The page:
NCPI Workmark
Articles in regional publications that pertain to a wide range of North Carolina-related topics.

Search Results


64 results for "Water supply"
Currently viewing results 16 - 30
Previous
PAGE OF 5
Next
Record #:
28357
Author(s):
Abstract:
The citizens of the Triangle area are flunking the water conservation test as the drought goes on. Most of the state and city leaders are failing citizens too. Soon, all residents will have no choice but deal with involuntary water cutbacks if the trends continue. This is the time for leaders and citizens step up and to work together to preserve what water is left.
Source:
Independent Weekly (NoCar Oversize AP 2 .I57 [volumes 13 - 23 on microfilm]), Vol. 24 Issue 51, December 2007, p14-15 Periodical Website
Subject(s):
Record #:
29077
Author(s):
Abstract:
Water levels are declining in North Carolina’s rivers and streams due to increased development and water withdrawals, as well as climate change. The biggest concerns are over the availability of drinking water and pollution. Environmentalists say the state should toughen the requirements on permits for withdrawals to reflect the lower water flow.
Source:
Indy Week (NoCar Oversize AP 2 .I57), Vol. 34 Issue 24, July 2017, p8, il Periodical Website
Full Text:
Record #:
29534
Author(s):
Abstract:
For nearly two decades, the question of a relationship between health and the mineral content of water has been cause for epidemiological studies. This study addressed this question in North Carolina while examining elevation, water constituents, and other environmental and socioeconomic factors that might be affecting death rates.
Source:
PHSB Studies (NoCar RA 407.4 N8 P48), Vol. Issue 3, Apr 1977, p1-7, bibl, f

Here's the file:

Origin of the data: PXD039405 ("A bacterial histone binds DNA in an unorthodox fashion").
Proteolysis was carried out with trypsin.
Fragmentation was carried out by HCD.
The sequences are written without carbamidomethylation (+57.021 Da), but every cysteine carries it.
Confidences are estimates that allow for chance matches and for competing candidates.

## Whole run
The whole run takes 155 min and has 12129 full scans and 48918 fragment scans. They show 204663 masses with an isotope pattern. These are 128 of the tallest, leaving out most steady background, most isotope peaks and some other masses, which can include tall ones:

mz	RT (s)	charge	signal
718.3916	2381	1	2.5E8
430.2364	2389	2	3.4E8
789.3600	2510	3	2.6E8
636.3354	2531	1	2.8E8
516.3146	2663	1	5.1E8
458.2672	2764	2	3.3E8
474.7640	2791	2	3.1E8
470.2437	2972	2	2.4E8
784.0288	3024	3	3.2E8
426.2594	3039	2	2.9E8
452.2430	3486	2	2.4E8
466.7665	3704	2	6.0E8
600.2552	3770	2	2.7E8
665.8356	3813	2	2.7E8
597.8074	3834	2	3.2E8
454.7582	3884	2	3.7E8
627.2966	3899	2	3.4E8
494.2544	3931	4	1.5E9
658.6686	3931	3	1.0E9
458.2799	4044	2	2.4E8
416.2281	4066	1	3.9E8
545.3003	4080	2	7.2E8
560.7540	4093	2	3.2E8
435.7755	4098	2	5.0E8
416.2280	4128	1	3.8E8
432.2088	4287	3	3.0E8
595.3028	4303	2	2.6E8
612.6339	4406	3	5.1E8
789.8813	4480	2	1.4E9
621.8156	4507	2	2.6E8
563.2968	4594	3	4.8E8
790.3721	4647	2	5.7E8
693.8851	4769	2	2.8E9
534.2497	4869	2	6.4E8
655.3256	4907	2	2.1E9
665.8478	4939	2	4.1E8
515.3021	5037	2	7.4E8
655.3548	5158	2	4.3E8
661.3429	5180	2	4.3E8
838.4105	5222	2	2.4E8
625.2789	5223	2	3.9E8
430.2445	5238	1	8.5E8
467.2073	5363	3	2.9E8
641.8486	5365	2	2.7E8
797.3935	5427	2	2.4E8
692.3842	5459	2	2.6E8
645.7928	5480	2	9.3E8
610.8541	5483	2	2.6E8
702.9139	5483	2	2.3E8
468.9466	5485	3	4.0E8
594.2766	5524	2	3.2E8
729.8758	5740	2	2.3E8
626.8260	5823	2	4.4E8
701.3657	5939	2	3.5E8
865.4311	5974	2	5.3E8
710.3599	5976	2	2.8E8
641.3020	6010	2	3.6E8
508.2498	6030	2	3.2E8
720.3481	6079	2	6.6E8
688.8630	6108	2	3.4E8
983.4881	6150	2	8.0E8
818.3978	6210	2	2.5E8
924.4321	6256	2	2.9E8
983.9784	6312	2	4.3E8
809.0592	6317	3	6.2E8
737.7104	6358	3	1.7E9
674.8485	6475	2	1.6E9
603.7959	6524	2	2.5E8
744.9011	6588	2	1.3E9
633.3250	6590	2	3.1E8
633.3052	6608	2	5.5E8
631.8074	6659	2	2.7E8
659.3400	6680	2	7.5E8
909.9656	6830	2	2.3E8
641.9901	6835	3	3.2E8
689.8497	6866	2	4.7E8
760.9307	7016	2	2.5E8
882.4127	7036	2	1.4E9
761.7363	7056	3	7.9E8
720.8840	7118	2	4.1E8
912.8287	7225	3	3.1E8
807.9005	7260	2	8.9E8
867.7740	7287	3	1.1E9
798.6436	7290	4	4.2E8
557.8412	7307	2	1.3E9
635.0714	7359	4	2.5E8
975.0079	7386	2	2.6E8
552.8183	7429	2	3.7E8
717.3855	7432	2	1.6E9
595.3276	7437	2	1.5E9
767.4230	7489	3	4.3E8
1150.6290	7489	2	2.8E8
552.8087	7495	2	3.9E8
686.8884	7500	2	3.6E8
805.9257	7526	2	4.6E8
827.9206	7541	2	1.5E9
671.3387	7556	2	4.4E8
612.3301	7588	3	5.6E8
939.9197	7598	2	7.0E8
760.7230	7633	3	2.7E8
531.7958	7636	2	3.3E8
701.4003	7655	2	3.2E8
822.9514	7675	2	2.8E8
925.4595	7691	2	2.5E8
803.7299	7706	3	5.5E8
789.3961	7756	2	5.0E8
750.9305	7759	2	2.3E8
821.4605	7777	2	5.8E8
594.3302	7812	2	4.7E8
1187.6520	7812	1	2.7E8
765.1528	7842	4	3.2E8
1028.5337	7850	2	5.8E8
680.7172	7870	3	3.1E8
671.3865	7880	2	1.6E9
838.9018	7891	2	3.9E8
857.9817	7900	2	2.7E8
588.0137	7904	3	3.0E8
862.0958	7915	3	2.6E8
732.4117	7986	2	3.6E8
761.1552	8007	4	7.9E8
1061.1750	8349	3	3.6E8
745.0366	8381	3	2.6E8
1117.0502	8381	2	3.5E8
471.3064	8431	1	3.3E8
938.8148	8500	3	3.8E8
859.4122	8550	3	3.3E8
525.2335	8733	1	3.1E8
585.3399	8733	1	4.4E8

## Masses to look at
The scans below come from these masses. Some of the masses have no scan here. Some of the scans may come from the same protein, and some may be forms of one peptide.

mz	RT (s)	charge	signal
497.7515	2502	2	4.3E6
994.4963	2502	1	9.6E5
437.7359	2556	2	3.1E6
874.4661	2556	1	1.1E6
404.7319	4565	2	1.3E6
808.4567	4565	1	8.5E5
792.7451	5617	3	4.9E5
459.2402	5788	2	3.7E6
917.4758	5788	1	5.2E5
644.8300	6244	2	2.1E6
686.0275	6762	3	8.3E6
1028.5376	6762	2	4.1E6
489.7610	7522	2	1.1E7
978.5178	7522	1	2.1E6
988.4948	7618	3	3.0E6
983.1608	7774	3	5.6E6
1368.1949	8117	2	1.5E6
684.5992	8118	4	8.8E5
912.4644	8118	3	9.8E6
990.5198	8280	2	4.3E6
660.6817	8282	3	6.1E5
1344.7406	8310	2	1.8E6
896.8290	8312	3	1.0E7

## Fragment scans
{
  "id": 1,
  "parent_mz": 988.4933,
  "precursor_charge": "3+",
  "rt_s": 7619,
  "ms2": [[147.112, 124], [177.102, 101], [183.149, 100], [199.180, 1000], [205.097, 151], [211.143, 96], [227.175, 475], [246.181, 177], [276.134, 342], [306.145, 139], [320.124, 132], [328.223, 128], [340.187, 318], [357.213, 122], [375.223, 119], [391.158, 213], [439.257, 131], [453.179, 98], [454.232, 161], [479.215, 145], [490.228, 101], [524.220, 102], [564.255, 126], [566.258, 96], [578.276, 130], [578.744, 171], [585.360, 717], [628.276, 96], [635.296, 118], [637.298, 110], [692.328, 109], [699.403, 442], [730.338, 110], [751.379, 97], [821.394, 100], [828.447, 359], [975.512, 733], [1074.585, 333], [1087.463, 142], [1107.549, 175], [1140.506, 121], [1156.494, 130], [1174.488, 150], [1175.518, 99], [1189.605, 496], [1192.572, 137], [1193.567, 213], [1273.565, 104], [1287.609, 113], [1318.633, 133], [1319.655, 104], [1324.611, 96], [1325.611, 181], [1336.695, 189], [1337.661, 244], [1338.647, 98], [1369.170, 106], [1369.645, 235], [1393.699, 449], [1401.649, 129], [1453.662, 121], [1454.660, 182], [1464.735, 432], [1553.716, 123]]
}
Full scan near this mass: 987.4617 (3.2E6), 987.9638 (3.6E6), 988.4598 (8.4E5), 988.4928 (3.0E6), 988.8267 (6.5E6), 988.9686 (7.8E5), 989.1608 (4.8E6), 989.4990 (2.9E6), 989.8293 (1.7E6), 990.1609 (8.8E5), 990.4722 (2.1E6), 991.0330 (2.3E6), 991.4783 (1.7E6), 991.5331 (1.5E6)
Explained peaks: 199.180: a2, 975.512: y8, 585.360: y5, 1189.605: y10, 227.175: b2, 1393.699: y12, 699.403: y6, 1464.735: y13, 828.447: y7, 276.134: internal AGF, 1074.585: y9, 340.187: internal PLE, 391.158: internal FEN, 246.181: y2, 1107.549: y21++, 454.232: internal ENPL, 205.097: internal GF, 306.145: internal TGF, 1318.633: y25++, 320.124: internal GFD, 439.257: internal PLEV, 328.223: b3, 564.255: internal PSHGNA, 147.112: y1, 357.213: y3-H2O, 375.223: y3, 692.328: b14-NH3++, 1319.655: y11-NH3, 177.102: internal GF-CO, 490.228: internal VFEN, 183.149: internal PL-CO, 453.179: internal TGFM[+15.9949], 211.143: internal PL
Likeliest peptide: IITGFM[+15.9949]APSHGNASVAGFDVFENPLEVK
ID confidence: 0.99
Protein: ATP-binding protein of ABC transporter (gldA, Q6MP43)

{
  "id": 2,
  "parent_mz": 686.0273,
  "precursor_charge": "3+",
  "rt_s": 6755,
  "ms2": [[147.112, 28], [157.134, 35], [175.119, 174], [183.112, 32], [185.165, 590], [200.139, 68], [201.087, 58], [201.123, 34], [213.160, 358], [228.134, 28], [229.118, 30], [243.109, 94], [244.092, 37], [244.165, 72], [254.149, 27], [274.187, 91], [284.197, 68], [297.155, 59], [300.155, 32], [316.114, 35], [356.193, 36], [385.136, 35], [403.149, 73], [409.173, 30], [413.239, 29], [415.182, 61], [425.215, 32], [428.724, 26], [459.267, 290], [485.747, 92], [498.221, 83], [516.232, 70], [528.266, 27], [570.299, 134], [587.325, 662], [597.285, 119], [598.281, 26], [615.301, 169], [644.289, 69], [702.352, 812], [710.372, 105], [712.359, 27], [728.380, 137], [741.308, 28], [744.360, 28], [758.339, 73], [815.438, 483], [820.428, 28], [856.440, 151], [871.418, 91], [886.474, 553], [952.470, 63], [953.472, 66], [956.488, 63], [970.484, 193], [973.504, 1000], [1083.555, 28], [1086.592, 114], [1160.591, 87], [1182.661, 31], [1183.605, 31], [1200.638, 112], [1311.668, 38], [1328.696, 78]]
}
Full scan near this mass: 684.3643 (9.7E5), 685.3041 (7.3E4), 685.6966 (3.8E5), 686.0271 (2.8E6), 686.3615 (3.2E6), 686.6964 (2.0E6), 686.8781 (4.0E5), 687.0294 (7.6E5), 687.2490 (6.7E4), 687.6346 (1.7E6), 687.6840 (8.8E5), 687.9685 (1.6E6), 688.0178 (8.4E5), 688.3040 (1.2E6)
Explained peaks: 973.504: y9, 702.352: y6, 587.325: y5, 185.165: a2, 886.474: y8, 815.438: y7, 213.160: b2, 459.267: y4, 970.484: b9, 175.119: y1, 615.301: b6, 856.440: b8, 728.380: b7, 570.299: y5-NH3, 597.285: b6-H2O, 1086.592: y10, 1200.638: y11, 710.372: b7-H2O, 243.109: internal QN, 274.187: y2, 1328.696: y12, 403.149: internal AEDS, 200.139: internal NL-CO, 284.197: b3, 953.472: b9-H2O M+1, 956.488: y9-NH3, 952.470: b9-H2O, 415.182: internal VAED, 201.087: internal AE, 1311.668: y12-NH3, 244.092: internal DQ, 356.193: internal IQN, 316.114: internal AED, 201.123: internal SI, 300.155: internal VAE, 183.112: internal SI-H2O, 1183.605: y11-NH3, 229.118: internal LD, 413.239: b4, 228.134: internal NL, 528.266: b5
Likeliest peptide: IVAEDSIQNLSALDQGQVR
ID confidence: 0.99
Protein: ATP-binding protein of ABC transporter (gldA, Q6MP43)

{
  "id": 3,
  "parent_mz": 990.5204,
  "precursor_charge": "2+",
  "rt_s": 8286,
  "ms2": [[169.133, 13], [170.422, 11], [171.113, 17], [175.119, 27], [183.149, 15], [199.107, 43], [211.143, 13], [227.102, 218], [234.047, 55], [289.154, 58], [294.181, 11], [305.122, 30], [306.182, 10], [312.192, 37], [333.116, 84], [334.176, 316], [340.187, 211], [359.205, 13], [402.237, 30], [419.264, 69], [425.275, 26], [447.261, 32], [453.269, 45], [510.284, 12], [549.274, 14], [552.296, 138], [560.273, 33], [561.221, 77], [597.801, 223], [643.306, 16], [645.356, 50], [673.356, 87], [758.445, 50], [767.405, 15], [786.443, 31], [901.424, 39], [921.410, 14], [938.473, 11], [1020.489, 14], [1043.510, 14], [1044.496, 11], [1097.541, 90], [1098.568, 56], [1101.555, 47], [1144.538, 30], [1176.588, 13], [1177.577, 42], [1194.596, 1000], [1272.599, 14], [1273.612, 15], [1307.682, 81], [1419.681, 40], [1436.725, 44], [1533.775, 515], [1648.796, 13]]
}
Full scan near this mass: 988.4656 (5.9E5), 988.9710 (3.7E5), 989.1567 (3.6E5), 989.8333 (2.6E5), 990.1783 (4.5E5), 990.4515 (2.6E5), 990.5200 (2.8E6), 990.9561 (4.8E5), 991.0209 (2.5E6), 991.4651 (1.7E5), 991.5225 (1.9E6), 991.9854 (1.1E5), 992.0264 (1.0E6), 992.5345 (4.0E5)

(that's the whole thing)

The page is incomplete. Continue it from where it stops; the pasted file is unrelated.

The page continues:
Record #:
31299
Author(s):
Abstract:
Bottled water has become a trend among North Carolina consumers, and stirred several Tar Heel businesses to enter the market with their own brands of bottled water. Several producers are bottling water from North Carolina’s mountain springs. In all there are about ten distributors of spring water across the state.
Source:
Carolina Country (NoCar HD 9688 N8 C38x), Vol. 21 Issue 3, Mar 1989, p38, il
Subject(s):
Record #:
31362
Author(s):
Abstract:
A task force at North Carolina State University has identified more than a dozen ways in which science education can help citizens stretch and protect water supplies. They urged that more consideration be given to irrigating crops with wastewater, and that continued efforts be made to reduce water usage in the pulp, paper and food processing industries.
Source:
Carolina Country (NoCar HD 9688 N8 C38x), Vol. 16 Issue 8, Aug 1984, p10-11, il
Record #:
34326
Author(s):
Abstract:
The North Carolina Drought Monitoring Council report for March 5, 2001 said that extreme drought conditions persist over the western region of North Carolina and that numerous water systems are still dealing with below normal water supplies. The council said that only limited improvements in water supply conditions may occur over the next several months and that water systems whose reservoirs do not refill by April are advised to plan for limited water supplies during the summer months.
Subject(s):
Record #:
33165
Author(s):
Abstract: